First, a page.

Fannie Mae, in a new quarterly filing, said it is receiving "higher amounts" from lenders on loan repurchase requests while its pipeline of buyback claims on defaulted mortgages continues to grow.

The GSE reports that in the second quarter lenders satisfied its requests for repurchases on loans with an unpaid principal balance of $3.3 billion, almost three-times the figure for the first quarter.
"During the first half of 2011, our primary mortgage servicer counterparties have generally continued to meet their [re-purchase] obligations to us," the GSE said in the Securities and Exchange Commission (SEC) filing.

Meanwhile, Fannie reported that its outstanding repurchase requests totaled $9.6 billion as of June 30, up $1 billion from the end of the first quarter.

The GSE also has $4.4 billion in outstanding re-purchase requests with private mortgage insurers.
"We received proceeds under our primary and pool mortgage insurance policies for single-family of $1.5 billion for the second quarter," the SEC filing said.

Fannie noted that the insurers' have rescinded mortgage insurance coverage on $534 million of the $4.4 billion in outstanding repurchasing requests. Now the GSE is going back to the original seller/servicers to collect that money. "(I)f a mortgage insurer rescinds insurance coverage, the initial receivable becomes due from the mortgage seller/servicer," Fannie states in the SEC filing.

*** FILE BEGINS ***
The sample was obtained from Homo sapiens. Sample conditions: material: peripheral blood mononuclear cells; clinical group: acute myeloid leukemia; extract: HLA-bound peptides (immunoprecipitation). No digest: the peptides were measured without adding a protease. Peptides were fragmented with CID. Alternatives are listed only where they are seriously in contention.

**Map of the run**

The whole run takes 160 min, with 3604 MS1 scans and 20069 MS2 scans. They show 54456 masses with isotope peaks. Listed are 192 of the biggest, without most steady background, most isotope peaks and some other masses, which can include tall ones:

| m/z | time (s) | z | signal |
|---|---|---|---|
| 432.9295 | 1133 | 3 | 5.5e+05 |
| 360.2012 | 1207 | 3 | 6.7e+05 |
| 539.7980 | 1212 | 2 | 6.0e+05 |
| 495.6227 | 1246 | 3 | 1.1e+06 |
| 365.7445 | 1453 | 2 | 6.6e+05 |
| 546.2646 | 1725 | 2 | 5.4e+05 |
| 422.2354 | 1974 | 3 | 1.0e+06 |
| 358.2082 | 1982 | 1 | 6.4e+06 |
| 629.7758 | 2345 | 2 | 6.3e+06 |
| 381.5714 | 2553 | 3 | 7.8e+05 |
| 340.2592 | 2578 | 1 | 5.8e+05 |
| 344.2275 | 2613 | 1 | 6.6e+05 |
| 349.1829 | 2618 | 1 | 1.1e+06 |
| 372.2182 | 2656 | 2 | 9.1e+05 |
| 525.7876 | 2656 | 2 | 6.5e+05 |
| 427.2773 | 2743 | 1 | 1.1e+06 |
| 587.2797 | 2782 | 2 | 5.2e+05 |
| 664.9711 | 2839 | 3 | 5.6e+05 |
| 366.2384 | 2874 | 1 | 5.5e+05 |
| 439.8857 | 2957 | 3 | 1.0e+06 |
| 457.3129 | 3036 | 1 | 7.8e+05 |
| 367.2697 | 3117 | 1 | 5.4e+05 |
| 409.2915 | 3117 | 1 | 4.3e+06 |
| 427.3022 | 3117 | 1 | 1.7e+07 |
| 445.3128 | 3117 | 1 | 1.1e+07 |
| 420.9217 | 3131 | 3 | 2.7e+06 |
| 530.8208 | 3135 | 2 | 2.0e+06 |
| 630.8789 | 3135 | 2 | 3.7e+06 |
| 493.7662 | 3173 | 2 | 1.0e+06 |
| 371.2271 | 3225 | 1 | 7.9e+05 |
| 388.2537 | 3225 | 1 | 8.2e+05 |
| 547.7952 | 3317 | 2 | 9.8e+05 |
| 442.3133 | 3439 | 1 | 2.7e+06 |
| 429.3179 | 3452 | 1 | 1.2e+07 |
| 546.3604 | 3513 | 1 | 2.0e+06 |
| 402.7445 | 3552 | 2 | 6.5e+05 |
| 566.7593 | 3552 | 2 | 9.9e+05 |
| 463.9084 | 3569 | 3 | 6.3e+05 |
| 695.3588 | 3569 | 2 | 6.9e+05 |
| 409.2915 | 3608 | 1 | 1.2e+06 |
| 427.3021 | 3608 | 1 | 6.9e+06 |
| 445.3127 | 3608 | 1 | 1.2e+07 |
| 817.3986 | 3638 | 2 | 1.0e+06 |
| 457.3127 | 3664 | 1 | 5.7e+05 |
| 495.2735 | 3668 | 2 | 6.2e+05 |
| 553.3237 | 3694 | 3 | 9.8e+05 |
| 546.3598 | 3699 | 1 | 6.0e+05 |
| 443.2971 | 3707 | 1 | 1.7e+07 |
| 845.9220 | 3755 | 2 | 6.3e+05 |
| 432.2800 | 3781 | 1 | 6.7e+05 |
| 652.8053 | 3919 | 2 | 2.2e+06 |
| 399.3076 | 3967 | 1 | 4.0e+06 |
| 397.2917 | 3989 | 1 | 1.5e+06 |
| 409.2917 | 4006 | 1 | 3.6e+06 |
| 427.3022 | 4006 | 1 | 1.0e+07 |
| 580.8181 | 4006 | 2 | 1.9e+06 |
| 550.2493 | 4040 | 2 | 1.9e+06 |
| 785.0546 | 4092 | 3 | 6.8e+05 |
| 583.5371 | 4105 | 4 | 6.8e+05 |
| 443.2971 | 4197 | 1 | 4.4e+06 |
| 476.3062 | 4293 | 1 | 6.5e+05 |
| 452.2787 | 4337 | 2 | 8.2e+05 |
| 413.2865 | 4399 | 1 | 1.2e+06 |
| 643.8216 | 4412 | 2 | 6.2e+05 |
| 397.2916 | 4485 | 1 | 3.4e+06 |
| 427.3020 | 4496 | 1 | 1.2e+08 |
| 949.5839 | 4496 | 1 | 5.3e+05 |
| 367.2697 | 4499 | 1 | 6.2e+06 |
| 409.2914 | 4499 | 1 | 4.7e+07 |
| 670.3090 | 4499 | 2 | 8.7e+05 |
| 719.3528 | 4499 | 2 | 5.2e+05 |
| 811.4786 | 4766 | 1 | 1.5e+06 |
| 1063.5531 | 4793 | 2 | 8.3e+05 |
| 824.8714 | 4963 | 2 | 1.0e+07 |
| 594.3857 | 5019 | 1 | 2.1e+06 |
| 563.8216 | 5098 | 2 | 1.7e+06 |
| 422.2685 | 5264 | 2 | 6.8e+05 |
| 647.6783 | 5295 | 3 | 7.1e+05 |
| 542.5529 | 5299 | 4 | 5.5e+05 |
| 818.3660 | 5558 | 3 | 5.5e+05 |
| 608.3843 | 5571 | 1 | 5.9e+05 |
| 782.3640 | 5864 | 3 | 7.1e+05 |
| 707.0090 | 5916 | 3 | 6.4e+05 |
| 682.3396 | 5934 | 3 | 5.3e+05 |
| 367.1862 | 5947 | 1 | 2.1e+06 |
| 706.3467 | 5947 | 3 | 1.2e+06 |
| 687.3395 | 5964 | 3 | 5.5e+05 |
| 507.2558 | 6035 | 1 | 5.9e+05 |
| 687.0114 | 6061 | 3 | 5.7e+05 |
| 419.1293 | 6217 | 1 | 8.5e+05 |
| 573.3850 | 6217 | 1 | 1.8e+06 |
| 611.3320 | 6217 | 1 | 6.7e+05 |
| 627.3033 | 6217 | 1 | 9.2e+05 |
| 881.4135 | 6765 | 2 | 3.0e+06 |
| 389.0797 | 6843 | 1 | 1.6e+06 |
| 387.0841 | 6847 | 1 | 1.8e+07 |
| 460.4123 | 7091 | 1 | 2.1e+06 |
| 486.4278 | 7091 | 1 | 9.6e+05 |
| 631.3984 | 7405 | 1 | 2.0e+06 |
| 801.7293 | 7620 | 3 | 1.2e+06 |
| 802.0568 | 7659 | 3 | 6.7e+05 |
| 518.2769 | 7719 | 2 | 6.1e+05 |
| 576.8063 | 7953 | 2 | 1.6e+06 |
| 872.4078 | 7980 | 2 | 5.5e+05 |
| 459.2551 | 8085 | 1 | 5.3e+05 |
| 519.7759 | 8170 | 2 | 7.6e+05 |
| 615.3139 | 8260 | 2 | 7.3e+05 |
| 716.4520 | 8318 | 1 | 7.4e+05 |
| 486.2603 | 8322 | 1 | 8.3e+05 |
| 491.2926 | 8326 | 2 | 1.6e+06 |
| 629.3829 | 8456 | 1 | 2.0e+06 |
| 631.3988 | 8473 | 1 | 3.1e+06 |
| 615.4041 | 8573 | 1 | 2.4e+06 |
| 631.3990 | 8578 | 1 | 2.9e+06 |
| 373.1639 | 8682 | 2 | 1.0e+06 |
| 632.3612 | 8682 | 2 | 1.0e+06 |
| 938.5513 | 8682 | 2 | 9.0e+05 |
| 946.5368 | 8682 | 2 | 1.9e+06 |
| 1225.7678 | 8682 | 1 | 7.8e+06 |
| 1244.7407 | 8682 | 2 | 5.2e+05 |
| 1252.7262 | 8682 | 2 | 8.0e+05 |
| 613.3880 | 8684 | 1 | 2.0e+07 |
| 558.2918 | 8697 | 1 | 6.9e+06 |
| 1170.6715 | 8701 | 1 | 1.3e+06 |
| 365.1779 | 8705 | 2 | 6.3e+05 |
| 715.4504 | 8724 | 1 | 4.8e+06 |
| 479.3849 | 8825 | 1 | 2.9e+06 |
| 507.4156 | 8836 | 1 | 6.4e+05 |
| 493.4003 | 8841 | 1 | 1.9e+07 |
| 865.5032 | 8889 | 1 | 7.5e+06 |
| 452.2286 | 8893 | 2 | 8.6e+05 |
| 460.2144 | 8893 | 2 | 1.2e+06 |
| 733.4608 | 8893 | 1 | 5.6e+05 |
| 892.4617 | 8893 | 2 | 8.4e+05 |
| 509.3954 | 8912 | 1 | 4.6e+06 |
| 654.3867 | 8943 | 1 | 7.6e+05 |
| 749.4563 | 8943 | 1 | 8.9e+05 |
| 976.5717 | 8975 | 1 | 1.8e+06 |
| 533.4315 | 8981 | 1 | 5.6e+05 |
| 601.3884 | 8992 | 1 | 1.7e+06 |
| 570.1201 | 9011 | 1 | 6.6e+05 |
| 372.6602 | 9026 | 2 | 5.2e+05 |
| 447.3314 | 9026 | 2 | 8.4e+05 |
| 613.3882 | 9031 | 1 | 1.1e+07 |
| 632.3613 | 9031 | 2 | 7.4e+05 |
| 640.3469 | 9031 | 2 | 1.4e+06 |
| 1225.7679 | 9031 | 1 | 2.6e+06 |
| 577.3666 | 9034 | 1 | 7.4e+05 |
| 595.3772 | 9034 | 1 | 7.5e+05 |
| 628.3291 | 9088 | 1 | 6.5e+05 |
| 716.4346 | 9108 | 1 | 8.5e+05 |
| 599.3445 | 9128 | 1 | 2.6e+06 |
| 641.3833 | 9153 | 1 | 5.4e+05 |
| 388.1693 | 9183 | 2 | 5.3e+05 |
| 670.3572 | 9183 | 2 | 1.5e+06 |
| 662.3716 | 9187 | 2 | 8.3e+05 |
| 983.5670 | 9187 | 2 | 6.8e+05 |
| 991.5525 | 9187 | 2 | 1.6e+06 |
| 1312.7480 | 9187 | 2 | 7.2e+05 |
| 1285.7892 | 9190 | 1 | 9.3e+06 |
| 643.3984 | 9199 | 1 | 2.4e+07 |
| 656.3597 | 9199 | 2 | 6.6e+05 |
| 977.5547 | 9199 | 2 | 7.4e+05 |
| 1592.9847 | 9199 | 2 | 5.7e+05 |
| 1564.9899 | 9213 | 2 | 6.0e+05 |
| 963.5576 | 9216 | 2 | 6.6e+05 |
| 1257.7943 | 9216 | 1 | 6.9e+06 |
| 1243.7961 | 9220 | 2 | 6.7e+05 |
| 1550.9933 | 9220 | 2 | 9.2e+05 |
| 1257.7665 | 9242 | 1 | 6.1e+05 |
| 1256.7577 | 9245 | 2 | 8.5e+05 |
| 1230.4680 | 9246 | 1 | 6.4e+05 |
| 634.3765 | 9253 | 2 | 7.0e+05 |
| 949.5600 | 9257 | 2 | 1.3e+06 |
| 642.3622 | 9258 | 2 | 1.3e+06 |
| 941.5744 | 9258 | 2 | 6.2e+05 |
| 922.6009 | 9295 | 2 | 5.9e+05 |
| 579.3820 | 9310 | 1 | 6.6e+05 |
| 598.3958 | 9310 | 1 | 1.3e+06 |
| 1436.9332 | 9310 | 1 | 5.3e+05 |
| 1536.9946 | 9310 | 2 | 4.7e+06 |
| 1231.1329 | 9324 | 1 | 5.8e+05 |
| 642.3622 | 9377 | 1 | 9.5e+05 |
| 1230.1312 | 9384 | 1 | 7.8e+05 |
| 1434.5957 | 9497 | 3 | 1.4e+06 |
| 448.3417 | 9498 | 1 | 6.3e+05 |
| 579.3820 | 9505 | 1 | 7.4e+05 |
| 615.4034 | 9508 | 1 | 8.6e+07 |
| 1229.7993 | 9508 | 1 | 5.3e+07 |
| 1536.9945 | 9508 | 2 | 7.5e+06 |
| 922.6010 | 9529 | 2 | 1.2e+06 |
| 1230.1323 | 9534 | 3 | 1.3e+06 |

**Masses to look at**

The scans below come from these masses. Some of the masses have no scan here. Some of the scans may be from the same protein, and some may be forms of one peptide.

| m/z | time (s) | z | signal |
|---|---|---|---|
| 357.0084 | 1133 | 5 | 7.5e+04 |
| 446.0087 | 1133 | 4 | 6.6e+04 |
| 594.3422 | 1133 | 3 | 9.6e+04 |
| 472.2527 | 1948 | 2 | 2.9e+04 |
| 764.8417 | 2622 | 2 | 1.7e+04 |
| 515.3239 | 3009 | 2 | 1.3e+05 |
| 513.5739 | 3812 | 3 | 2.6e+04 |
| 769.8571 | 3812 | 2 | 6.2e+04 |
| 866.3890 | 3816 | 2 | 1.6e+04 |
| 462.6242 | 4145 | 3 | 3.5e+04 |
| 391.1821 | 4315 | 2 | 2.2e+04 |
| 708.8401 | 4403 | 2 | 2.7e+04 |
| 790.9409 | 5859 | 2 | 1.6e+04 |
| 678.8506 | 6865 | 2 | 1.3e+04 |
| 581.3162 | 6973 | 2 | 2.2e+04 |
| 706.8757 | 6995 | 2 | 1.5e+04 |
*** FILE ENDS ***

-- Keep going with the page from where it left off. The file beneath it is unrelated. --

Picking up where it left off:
In other GSE news, Freddie Mac posted a $2.1 billion loss in the second quarter after booking large credit and derivatives charges.

The GSE ended the quarter with a net worth deficit of $1.5 billon – but only after paying the U.S. Treasury a quarterly dividend of $1.6 billion.

To date, the GSE has received roughly $66.2 billion of assistance from taxpayers, far less than Fannie Mae which has received $103 billion. (The GSE has requested $1.5 billion of assistance from Treasury for the second quarter.)

Although Freddie’s second quarter results are lacking, there was some good news. Its single-family serious delinquency rate fell to 3.5% at June 30, compared to almost 4% a year ago. Its net interest income rose 12% during the same time to $4.5 billion.

Negatives include its holdings of nonperforming assets which increased to $123 billion from $120 billion a year ago and its multifamily delinquency rate which ended June at 0.31%. A year ago it was 0.22%.

As for the income statement, derivative losses totaled $3.8 billion with credit losses coming in at $2.5 billion.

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